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- Eurozone: Can Draghi walk the walk?
- United States: What will happen to yields, if the data gets stronger?
- Australia: Better trade performance but still problems
- United Kingdom: Brickies in good form and Carney equivocates
Equities put in another day for the faithful and made new highs yet again yesterday. This followed consensus ADP numbers and positive revisions. Investors focused their sights on the end-of-week employment number. The good spirits were almost universal as all but one sector finished in the green (Utilities small -0.16%).
SPX and Nasdaq are now up +2.5% for the year, while DJIA is flat. Emerging markets did well again, and this is despite a serious move upwards in US interest rate expectations.
But this morning the focus is on Europe.
Henry Kissinger once asked rhetorically, ‘When I want to talk to Europe, who do I call?’ Kissinger was making the point that as long as there were various countries with various positions, there could be no European view. In financial markets since the advent of the Euro, there is a person to call and that person is the head of the ECB.
But the fact that there is one voice doesn’t mean that there is one view.
European monetary policy is still an exercise in weighing up various national economies and trying to come up with a one size fits all policy. Today the problem is that huge areas of the Eurozone are experiencing deflation, deleveraging and mass unemployment. In contrast, Germany is experiencing the opposite: unemployment is low, asset prices are buoyant and workers are getting restless demanding higher wages. Try getting a flight in Germany today and you will know exactly what I mean.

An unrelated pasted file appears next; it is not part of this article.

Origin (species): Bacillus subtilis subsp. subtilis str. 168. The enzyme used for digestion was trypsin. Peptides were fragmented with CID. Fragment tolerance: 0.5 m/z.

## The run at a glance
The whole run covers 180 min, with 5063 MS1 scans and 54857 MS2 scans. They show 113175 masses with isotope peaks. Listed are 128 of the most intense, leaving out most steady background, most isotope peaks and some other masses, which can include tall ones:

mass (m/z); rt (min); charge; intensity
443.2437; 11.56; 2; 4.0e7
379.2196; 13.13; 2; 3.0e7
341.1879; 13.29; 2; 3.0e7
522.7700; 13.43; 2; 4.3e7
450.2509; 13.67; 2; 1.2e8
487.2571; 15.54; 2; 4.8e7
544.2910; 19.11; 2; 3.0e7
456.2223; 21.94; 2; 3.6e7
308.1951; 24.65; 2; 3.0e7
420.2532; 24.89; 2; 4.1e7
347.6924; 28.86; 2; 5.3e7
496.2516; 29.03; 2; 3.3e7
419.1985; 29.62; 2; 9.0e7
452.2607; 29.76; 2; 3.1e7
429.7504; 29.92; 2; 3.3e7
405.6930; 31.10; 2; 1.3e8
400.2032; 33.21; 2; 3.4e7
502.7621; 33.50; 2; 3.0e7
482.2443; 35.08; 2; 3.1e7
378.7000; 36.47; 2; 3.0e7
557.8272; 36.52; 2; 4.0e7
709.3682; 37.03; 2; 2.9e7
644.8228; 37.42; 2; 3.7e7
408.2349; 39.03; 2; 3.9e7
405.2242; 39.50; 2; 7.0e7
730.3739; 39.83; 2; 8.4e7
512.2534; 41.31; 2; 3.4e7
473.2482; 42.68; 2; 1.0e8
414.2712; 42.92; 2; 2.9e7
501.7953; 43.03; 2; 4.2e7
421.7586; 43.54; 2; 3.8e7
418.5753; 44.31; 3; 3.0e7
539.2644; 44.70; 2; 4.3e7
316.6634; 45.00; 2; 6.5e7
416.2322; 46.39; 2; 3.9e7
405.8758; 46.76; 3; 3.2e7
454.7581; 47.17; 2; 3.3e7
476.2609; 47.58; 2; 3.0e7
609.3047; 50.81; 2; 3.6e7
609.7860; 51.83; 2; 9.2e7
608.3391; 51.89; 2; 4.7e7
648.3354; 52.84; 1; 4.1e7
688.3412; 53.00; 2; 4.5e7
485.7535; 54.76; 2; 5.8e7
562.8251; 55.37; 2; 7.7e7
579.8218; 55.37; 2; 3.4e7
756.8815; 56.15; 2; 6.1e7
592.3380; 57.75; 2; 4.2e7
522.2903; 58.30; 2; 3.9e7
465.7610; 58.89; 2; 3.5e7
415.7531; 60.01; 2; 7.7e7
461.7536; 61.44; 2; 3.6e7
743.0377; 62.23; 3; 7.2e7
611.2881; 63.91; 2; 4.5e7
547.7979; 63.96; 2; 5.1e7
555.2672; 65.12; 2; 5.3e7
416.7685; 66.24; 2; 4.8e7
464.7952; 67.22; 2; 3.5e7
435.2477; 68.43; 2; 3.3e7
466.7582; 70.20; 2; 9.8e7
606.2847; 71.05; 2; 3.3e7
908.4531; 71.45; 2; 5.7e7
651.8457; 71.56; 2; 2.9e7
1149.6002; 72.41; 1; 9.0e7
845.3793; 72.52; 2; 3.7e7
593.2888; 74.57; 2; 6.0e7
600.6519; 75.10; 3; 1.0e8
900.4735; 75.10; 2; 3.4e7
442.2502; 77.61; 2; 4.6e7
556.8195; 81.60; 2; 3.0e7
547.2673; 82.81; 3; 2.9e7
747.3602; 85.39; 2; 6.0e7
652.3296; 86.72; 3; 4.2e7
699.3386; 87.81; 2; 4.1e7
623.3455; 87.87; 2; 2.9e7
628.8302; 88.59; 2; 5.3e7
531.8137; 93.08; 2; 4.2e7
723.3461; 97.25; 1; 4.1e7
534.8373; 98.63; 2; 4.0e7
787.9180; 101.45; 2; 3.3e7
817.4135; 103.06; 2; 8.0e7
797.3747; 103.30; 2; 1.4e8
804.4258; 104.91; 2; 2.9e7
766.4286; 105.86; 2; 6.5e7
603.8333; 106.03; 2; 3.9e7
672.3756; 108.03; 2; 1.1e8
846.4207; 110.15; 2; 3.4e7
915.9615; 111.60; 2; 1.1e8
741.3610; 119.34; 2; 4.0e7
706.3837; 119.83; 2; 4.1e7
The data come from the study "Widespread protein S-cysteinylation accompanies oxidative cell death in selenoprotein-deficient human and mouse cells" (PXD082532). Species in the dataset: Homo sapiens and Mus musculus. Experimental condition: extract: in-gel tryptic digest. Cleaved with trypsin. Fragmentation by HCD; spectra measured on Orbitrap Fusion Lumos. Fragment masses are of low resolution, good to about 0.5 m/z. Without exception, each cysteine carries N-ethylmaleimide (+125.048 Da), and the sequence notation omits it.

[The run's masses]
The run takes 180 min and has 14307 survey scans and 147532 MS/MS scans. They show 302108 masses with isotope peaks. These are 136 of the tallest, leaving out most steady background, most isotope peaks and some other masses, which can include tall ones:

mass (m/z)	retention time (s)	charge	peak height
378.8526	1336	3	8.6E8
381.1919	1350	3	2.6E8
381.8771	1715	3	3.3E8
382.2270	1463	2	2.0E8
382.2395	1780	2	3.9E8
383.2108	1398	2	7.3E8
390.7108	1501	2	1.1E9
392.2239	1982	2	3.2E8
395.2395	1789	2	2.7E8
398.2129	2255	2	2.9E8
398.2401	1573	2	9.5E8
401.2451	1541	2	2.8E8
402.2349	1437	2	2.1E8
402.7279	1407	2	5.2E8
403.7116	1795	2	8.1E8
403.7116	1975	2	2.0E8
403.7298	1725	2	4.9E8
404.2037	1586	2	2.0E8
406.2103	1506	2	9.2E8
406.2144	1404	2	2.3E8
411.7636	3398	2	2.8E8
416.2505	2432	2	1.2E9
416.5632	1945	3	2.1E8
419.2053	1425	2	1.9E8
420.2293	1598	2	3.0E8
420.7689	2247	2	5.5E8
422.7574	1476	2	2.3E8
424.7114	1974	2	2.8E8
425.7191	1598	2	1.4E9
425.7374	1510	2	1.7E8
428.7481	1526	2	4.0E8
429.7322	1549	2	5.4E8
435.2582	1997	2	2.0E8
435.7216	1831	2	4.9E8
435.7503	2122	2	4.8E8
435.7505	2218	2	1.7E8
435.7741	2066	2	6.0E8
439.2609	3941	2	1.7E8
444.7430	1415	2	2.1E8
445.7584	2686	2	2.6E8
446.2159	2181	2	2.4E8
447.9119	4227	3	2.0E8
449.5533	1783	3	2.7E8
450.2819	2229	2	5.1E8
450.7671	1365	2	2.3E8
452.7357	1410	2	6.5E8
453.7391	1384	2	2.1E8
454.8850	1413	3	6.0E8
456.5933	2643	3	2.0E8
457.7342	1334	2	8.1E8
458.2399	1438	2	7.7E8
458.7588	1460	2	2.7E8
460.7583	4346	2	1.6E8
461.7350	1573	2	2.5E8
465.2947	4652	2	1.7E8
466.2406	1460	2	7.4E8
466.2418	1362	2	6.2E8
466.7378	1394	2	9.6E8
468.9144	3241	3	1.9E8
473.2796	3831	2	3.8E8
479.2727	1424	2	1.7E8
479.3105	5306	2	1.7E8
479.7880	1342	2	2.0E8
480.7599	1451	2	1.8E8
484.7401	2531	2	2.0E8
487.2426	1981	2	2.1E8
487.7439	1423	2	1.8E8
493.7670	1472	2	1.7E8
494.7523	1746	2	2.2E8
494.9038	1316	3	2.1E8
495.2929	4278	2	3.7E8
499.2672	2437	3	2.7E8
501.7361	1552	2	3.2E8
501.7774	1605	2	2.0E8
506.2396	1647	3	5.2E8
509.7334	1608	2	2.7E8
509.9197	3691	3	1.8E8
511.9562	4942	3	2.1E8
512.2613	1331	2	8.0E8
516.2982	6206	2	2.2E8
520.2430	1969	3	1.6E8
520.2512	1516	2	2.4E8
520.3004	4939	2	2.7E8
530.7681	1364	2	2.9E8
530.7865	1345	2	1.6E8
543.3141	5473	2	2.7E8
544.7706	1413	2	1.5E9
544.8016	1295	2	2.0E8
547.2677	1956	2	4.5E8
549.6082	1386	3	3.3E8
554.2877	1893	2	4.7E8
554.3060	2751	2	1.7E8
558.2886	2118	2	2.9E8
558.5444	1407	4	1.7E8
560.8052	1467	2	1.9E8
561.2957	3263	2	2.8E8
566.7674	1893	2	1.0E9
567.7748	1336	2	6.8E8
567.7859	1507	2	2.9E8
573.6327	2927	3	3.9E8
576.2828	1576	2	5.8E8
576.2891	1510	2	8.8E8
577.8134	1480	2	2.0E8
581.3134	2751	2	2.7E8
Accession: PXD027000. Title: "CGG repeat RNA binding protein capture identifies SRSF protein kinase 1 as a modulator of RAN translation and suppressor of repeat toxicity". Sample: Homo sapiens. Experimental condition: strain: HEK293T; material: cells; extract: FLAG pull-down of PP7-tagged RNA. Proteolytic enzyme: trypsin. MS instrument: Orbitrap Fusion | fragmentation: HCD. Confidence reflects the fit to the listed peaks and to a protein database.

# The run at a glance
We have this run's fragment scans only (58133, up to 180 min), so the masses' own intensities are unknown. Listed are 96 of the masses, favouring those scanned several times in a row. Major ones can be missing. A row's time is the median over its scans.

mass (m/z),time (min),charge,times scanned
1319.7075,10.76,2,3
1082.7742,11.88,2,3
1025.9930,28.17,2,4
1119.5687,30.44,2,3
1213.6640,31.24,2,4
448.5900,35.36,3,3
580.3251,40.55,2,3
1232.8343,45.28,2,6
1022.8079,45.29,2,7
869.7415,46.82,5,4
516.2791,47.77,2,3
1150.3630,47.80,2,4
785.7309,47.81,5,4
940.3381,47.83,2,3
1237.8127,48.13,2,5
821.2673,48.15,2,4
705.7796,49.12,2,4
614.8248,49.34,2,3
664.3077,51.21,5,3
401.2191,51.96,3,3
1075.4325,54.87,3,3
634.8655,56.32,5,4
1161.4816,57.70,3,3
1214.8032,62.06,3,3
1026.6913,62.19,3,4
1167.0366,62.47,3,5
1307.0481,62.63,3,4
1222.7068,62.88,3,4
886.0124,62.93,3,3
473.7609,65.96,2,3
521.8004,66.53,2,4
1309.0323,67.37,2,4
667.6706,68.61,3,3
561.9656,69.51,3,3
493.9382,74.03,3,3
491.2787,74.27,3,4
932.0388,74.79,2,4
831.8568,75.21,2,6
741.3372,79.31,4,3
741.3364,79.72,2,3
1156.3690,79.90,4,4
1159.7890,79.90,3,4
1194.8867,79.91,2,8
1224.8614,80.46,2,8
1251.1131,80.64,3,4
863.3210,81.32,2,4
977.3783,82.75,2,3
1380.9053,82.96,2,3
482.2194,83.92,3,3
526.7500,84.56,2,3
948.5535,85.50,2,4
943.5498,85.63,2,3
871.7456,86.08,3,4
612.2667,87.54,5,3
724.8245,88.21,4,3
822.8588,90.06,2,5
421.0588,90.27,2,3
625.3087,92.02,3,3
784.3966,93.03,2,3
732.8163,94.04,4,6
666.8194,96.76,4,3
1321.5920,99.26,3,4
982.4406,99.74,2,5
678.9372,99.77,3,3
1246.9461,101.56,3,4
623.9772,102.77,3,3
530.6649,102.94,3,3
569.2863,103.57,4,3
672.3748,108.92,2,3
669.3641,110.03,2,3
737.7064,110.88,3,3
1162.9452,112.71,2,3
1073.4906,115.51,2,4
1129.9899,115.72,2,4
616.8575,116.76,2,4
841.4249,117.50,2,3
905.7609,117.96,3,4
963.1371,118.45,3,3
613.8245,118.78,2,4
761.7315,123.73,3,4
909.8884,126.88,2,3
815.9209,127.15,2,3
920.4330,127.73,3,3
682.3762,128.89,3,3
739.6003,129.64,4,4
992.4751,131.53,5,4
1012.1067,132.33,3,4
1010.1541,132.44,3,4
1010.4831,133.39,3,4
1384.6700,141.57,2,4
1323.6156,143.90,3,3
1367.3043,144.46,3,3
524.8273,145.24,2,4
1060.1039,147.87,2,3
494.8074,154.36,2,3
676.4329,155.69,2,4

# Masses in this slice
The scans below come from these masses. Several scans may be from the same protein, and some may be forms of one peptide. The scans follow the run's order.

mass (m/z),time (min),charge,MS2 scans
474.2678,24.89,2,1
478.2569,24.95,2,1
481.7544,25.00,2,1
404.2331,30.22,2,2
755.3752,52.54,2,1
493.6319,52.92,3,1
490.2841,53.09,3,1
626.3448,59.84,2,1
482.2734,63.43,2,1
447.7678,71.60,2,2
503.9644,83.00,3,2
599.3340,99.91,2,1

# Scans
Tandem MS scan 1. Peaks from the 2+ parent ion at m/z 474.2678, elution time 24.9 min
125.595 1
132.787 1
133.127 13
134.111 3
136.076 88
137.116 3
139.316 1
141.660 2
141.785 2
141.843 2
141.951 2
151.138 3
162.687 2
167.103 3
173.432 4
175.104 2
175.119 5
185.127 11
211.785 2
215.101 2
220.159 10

Today is a big day for the ECB because if they don’t loosen monetary policy, Europe faces deflation and deflation with high unemployment is an explosive political cocktail.
Eurozone: All eyes on Draghi but will he blink and act?
Inflation is now running at 0.5% in the Eurozone, undershooting the ECB’s target of 2% inflation by a full 75%.
The issue here is whether monetary policy is uneven. By this I mean if inflation were running above target you could bet your last euro that the ECB would raise interest rates. In contrast, now that inflation is well below target, why doesn’t it cut rates?
If there is a bias in the ECB, and I believe there is, it is very dangerous politically and this is because of the simple fact that when the problem is too little growth and too much debt, the solution is inflation , not deflation.
Unfortunately, the anti-inflationary zealots in the ECB don’t see it this way. ECB Vice President Vitor Constancio played the anti-inflation card on Tuesday afternoon by saying “We expect the low inflation figure in March will be corrected to a high figure in April” and “we see no deflation prospects” – which is frankly as ludicrous as Mourihno’s post-match claim last night that Chelsea “controlled” the game against PSG last night.
This pronouncement reduced market expectations of a big move from the ECB today The consensus view is that there will be no rate cut but maybe some liquidity scheme to help the banks – so for example, it may cut the deposit rate that banks get for lodging money at the ECB. This would compel banks to lend.
I believe they will go down this road – which is the slippery slope to QE.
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